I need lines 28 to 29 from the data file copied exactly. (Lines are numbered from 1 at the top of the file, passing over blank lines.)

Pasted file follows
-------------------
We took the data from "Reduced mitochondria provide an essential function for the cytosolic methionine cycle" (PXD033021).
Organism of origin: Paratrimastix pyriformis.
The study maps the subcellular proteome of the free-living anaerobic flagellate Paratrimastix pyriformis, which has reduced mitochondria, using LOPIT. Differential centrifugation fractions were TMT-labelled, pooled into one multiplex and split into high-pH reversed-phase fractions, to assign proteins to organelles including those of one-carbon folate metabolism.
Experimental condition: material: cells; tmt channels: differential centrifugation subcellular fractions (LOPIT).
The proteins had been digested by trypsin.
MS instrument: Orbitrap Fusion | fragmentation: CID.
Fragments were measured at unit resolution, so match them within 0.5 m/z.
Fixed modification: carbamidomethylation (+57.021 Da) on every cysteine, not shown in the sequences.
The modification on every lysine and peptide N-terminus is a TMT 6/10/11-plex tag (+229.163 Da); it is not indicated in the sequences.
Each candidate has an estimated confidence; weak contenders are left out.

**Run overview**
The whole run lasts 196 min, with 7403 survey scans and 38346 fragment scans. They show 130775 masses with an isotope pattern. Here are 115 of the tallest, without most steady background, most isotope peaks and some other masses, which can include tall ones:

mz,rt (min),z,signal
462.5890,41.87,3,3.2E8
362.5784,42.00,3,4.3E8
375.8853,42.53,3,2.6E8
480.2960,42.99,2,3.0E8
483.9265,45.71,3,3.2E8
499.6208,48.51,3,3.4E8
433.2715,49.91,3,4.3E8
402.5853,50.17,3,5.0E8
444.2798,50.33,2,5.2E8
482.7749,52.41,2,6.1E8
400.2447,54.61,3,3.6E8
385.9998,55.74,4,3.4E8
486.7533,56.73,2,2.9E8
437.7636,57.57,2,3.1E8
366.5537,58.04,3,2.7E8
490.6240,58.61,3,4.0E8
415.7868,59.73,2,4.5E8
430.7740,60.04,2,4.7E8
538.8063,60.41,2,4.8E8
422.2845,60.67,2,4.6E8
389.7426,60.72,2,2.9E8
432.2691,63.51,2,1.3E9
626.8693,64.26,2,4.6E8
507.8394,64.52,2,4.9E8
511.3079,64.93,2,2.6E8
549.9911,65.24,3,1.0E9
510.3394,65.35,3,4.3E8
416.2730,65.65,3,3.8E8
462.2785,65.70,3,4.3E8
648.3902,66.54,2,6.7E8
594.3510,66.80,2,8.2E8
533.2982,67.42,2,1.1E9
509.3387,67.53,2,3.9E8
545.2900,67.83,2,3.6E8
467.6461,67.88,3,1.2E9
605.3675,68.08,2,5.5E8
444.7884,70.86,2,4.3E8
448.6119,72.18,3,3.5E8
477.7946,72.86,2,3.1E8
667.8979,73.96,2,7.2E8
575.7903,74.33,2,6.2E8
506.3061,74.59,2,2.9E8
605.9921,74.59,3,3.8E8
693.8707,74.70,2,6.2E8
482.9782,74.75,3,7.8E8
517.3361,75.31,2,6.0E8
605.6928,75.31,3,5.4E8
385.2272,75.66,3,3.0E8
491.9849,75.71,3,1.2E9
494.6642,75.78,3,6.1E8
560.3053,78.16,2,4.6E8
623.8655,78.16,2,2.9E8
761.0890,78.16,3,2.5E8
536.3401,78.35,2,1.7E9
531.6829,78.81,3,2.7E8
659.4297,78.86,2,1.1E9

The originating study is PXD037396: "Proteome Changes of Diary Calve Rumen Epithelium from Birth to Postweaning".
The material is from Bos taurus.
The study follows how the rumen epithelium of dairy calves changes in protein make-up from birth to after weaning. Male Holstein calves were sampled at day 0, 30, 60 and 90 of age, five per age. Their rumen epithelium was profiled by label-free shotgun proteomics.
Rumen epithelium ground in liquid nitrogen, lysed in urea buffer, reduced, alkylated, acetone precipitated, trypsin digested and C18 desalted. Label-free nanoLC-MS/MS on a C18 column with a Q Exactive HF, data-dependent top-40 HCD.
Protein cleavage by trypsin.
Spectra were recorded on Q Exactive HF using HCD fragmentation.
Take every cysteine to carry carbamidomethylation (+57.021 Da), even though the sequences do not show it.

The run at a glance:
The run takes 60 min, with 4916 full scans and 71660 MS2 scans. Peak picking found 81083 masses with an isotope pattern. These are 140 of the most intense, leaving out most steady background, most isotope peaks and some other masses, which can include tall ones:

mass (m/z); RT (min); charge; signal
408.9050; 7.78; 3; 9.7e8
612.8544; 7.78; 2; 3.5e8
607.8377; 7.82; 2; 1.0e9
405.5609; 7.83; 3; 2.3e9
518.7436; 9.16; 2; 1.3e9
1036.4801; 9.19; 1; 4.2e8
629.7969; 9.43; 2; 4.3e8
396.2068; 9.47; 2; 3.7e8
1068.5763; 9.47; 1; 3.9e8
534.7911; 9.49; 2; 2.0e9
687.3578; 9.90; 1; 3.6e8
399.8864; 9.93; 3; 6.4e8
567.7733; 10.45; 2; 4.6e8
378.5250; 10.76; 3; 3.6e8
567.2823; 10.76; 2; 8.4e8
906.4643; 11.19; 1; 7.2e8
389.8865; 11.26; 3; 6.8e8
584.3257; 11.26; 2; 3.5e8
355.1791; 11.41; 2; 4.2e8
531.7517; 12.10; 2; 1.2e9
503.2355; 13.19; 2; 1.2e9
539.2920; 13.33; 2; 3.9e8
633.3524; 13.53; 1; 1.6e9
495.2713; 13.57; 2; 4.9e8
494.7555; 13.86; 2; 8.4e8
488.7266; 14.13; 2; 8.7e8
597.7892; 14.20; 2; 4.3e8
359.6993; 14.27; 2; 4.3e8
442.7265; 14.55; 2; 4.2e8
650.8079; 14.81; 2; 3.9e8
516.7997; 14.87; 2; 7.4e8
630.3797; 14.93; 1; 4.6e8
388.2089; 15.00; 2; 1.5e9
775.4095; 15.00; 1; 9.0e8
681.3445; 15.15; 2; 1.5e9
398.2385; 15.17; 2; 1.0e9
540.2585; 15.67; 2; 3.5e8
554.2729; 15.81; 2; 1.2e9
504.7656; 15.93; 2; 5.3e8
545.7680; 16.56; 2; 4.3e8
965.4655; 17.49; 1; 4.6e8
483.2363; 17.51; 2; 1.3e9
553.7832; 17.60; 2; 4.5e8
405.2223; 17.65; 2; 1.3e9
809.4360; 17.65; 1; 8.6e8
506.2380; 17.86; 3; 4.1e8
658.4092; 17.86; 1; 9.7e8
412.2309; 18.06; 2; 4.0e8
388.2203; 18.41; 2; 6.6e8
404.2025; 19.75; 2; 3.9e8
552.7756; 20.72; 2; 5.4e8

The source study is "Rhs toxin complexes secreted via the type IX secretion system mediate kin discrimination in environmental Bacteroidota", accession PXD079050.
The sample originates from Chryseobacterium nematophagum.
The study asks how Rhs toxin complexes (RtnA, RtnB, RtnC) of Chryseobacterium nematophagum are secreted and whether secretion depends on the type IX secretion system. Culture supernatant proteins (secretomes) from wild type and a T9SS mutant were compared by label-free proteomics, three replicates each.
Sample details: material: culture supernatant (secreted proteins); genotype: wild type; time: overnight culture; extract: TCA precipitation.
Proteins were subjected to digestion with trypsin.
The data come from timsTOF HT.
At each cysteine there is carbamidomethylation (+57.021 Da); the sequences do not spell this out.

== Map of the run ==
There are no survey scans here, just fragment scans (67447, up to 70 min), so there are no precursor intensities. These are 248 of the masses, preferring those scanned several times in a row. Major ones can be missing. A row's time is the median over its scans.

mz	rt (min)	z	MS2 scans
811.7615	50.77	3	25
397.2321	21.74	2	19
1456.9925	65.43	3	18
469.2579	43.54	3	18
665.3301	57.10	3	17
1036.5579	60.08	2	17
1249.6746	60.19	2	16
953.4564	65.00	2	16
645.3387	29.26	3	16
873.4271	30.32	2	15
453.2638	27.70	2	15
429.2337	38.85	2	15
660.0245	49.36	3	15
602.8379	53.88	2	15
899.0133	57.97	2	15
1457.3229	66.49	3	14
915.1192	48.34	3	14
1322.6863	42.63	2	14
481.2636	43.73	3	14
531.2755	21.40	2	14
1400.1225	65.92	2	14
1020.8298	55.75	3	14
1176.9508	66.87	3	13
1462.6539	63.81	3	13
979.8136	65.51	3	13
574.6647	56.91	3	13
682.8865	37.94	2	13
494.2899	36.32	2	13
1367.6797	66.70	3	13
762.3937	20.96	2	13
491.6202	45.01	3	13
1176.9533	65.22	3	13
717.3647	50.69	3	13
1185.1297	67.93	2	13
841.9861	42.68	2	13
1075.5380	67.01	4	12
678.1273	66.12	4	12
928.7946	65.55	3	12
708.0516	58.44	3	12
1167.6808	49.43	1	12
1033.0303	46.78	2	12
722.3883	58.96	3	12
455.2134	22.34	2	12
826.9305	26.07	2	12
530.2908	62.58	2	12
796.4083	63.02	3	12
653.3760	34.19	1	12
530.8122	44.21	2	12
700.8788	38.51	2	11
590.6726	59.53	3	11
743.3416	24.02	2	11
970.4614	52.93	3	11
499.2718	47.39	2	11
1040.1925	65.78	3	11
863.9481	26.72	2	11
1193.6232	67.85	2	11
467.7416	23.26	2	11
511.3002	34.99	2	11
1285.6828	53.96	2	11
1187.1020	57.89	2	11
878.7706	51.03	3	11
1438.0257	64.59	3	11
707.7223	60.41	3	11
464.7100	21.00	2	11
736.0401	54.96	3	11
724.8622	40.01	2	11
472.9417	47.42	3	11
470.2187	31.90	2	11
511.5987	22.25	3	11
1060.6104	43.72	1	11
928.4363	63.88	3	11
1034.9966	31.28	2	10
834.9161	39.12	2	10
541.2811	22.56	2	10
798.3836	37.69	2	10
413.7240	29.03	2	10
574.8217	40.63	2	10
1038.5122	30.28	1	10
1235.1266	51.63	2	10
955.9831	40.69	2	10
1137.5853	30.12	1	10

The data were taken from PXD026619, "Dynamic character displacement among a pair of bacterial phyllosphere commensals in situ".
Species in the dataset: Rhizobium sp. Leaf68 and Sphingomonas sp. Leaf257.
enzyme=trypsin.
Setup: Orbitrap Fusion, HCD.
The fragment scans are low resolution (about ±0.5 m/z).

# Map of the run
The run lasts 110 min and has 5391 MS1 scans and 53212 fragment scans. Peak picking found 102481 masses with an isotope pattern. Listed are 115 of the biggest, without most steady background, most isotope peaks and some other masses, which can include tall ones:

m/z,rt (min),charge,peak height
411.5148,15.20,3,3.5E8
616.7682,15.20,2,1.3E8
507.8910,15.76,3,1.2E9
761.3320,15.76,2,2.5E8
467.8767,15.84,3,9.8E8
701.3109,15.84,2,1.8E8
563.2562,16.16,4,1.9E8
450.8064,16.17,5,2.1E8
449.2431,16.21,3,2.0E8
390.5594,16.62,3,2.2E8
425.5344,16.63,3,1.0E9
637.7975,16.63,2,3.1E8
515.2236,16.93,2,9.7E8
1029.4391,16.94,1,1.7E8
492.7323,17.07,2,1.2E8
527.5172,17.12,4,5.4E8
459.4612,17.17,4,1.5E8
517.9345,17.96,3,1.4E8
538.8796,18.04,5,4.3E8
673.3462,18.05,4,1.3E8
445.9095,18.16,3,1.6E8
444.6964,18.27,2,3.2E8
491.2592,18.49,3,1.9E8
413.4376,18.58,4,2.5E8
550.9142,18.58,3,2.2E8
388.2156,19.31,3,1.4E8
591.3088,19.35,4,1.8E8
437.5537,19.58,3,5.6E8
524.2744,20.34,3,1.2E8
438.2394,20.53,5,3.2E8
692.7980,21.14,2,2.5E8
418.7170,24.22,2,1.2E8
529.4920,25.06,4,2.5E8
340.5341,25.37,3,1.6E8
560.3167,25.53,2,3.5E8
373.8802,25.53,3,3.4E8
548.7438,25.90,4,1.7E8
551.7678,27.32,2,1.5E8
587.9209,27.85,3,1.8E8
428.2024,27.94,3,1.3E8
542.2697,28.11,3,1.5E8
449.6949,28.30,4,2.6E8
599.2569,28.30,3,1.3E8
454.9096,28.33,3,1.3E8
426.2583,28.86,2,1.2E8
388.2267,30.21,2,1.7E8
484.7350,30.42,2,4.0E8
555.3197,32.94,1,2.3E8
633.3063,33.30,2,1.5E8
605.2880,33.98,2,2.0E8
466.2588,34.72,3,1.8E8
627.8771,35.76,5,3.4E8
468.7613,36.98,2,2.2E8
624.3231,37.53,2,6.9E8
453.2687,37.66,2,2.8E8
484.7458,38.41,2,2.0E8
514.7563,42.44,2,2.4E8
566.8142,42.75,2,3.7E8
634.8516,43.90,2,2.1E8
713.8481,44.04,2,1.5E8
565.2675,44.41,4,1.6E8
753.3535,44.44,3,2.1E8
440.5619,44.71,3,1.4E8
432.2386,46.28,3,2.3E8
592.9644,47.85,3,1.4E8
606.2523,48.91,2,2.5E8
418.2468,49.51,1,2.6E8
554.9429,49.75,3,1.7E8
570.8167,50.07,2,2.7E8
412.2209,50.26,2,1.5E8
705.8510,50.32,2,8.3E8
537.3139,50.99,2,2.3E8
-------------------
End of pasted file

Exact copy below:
366.5537,58.04,3,2.7E8
490.6240,58.61,3,4.0E8